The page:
Thursday, February 10, 2022

Philosopher says Free Will cannot be Random

Massimo Pigliucci is a biologist-turned-philosopher who pretends to be an expert on what is scientific. He writes:
“Free” will, understood as a will that is independent of causality, does not exist. And it does not exist, contra popular misperception, not because we live in a deterministic universe. Indeed, my understanding is that physicists still haven’t definitively settled whether we do or not. Free will doesn’t exist because it is an incoherent concept, at least in a universe governed by natural law and where there is no room for miracles. ...

Philosophically naive anti-free will enthusiasts like Sam Harris and Jerry Coyne, among others, eventually started using the Libet experiments as scientific proof that free will is an illusion. But since free will is incoherent, as I’ve argued before, we need no experiment to establish that it doesn’t exist. What Libet’s findings seemed to indicate, rather, is the surprising fact that volition doesn’t require consciousness.

Coyne takes offense at this, as Pigliucci provides no link to the supposedly naive opinion, and has retracted the word "naive".

Pigliucci is the naive one here, and he somehow gets to neuroscience conclusions by saying no experiment is needed. He also has a history of blocking comments that disagree with him, on the grounds that they are rude. So it is amusing to see him make much ruder comments about Coyne and Harris.

Libet-style experiments have been criticized by both philosophers and neuroscientists on a variety of conceptual and methodological grounds, but until recently nobody had empirically addressed the obvious flaw with the whole approach
Actually, the obvious flaws have been noticed in published papers in 2009, 2012, and 2013, as noted on my blog. Pigliucci discusses a 2019 paper, but that paper cites those earlier papers.

Thus it has been established for ten years that Libet experiments tell us nothing about free will.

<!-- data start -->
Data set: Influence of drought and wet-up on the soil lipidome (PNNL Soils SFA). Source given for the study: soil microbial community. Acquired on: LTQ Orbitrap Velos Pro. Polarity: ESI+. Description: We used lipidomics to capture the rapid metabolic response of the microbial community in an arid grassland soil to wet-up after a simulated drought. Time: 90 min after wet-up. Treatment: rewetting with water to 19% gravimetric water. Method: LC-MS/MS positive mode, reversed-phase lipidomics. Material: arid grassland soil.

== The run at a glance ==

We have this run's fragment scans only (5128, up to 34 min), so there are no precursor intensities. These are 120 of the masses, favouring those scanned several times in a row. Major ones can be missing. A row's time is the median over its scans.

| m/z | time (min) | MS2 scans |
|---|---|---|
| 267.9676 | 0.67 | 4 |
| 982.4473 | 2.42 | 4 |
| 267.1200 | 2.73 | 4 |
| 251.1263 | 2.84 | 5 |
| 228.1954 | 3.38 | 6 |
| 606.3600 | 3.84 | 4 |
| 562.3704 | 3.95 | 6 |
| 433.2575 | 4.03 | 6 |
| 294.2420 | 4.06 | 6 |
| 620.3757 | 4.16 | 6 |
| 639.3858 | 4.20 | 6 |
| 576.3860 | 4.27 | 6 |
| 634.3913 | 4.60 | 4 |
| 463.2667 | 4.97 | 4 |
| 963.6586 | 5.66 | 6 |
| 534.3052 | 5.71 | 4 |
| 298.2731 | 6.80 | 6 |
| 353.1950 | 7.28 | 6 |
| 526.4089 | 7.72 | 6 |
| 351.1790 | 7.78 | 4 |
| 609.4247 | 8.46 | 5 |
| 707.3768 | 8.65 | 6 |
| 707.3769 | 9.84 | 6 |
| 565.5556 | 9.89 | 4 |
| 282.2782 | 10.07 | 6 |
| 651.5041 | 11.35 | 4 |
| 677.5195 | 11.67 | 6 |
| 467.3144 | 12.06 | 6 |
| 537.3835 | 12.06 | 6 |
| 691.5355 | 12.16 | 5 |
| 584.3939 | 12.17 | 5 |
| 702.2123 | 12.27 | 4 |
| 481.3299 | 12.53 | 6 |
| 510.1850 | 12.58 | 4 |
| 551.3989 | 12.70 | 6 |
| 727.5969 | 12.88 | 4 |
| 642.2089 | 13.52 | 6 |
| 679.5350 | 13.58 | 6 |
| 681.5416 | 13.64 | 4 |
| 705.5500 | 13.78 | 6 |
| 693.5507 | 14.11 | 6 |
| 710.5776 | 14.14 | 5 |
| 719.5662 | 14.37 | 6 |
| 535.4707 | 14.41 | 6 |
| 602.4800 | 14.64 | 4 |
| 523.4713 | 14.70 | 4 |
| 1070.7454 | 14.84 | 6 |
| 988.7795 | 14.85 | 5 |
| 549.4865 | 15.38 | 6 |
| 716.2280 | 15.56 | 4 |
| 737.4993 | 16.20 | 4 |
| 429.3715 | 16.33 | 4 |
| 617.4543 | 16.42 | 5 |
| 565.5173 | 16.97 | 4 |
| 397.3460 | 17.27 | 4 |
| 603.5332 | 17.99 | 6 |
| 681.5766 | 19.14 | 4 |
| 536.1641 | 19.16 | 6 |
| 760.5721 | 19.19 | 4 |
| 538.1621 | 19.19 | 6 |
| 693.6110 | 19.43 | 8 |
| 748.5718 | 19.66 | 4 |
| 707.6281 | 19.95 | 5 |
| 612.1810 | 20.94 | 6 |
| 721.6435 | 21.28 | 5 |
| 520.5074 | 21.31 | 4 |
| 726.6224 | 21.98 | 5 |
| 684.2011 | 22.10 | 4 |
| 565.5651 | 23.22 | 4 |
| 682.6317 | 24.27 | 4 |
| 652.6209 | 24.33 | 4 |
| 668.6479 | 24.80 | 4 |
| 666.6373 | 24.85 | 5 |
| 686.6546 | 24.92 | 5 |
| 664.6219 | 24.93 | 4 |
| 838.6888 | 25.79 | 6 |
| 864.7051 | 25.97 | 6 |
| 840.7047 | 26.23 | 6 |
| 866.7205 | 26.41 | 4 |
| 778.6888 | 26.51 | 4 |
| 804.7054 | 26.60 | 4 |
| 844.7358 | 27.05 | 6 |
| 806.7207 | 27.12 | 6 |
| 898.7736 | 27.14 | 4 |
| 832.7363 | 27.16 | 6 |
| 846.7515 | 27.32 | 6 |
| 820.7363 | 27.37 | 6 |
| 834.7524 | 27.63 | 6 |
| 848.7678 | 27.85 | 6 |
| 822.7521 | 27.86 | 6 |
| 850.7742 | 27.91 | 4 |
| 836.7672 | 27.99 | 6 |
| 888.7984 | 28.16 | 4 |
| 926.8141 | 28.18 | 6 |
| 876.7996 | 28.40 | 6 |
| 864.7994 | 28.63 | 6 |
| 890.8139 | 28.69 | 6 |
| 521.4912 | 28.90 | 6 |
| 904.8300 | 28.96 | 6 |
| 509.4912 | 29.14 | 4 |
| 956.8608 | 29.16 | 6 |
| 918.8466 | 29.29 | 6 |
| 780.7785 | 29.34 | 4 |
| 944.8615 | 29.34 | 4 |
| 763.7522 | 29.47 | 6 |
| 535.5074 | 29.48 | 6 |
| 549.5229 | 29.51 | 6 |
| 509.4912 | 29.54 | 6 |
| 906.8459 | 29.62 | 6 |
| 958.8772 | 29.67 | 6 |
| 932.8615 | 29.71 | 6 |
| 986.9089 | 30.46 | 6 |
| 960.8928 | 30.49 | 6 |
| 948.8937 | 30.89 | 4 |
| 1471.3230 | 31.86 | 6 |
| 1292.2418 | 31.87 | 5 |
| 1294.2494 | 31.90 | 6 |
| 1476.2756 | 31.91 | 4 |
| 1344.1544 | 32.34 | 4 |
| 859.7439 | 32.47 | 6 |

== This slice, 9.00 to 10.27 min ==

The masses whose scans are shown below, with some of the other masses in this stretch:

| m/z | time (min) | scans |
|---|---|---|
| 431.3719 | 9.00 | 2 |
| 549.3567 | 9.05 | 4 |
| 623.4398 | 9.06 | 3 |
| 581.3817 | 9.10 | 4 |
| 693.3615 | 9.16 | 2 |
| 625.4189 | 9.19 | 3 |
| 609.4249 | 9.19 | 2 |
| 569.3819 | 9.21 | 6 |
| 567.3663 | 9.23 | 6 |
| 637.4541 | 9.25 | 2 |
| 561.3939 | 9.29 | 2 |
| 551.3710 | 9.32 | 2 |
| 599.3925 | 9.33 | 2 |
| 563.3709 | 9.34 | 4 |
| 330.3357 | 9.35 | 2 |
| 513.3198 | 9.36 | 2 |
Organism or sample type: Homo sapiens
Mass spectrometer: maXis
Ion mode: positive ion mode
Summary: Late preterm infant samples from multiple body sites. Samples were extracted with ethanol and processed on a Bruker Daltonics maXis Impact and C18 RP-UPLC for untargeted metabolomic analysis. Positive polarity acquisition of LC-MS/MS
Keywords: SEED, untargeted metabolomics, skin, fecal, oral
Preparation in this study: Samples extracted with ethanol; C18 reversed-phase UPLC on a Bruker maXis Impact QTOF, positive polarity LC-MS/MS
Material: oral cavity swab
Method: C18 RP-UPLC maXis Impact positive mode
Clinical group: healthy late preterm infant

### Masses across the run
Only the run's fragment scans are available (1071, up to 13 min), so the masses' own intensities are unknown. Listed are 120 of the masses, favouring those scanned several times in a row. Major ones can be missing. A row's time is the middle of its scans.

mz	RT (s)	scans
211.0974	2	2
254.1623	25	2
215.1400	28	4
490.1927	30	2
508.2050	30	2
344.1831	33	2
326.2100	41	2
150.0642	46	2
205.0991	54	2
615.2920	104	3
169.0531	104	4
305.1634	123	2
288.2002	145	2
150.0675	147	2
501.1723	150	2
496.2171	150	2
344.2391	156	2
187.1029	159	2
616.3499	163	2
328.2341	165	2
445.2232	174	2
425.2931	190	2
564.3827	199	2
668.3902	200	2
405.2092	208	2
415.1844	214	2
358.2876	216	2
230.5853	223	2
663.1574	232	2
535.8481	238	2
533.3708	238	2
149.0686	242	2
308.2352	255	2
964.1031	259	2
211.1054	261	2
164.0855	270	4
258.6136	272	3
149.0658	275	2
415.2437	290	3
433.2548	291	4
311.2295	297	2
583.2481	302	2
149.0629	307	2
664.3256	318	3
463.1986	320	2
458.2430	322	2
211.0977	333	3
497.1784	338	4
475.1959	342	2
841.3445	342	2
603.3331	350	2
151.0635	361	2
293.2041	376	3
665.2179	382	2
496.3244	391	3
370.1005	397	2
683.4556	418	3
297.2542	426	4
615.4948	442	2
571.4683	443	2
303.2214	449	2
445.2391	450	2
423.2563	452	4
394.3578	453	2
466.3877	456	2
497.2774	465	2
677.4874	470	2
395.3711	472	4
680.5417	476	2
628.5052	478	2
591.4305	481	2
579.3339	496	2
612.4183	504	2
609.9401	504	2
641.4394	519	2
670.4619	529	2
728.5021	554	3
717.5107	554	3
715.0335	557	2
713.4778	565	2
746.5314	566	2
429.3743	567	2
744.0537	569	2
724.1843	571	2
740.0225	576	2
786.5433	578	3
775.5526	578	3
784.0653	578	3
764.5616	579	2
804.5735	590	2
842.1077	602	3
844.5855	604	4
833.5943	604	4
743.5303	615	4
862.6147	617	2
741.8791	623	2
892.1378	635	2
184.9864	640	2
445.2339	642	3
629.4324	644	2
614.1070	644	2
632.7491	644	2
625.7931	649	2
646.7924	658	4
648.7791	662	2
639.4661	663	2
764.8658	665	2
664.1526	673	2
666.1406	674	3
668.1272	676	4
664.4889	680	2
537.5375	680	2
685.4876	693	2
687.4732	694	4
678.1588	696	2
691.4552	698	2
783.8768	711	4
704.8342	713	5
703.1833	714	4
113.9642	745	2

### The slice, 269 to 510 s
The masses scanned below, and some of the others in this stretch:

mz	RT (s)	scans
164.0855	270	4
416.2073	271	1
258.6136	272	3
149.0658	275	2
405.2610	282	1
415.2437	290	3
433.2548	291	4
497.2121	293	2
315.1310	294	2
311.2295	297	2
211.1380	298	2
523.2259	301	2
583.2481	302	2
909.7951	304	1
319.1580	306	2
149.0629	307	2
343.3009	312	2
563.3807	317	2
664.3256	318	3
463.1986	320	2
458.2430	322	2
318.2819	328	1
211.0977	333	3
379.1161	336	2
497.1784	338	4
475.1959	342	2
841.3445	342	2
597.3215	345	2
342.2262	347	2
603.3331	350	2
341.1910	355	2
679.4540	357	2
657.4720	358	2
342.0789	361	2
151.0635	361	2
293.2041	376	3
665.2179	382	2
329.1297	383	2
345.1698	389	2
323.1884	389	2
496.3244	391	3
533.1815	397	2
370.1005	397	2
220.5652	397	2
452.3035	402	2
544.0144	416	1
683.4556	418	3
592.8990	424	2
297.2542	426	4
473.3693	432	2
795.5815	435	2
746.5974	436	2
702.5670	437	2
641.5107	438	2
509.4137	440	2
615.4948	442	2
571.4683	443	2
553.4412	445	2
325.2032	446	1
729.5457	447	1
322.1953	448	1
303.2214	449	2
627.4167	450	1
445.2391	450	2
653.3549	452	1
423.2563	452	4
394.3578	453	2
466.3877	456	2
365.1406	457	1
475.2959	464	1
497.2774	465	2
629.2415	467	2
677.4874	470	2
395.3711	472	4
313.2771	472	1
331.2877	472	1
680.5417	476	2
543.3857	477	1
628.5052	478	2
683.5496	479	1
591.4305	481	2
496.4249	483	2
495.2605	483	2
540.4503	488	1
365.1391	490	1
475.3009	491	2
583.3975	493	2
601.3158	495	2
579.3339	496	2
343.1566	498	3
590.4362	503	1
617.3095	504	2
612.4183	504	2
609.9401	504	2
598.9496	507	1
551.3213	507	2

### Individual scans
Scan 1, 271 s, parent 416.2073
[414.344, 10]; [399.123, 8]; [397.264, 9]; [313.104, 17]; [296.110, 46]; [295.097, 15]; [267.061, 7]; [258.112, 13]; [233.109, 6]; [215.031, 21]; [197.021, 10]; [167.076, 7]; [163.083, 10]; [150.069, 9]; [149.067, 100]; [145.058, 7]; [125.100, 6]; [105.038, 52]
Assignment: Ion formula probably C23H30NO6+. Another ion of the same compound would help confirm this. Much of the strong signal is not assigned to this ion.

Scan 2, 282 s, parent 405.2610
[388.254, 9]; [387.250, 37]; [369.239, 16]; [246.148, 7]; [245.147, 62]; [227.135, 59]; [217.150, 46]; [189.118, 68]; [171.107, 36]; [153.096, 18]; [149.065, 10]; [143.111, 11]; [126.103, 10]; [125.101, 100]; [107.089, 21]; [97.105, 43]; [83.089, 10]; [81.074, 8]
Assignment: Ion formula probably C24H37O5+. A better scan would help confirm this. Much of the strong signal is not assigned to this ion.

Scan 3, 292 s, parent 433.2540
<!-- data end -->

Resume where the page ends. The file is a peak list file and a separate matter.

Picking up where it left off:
The real problem with Pigliucci's essay is his pseudoscientific argument that free will can rejected from first principles. It is pseudoscience because he pretends to rely on scientific knowledge, but rejects any experiment that might prove him right or wrong.

Astrology is likewise a pseudoscience because it uses science to track the stars and planets, but never uses experiments to test the accuracy of its predictions.

Coyne argues:

Free will is not a non-issue, and we know that because many people accept it. For them it is an issue! They accept it because they don’t understand physics, because they embrace duality, or because they believe in God and miracles. You can’t dismiss all those people, for they are the ones who make and enforce laws and punishments based on their misunderstanding that we have libertarian free will. They are the ones who put people to death because, they think, those criminals could have chosen not to pull the trigger.
Not just those believe in free will. Pretty much everyone who has accomplished anything in the last 500 years has believed in free will.

Pigliucci's argument against free will is to follow the philosophical fallacy of dividing into two straw man cases:

Consider two possibilities: either we live in a deterministic cosmos where cause and effect are universal, or randomness (of the quantum type) is fundamental and the appearance of macroscopic causality results from some sort of (not at all well understood) emergent phenomena. If we live in a deterministic universe then every action that we initiate is the result of a combination of external (i.e., environmental) and internal (i.e., neurobiological) causes. No “free” will available.

If we live in a fundamentally random universe then at some level our actions are indeterminate, but still not “free,” because that indetermination itself is still the result of the laws of physics. At most, such actions are random.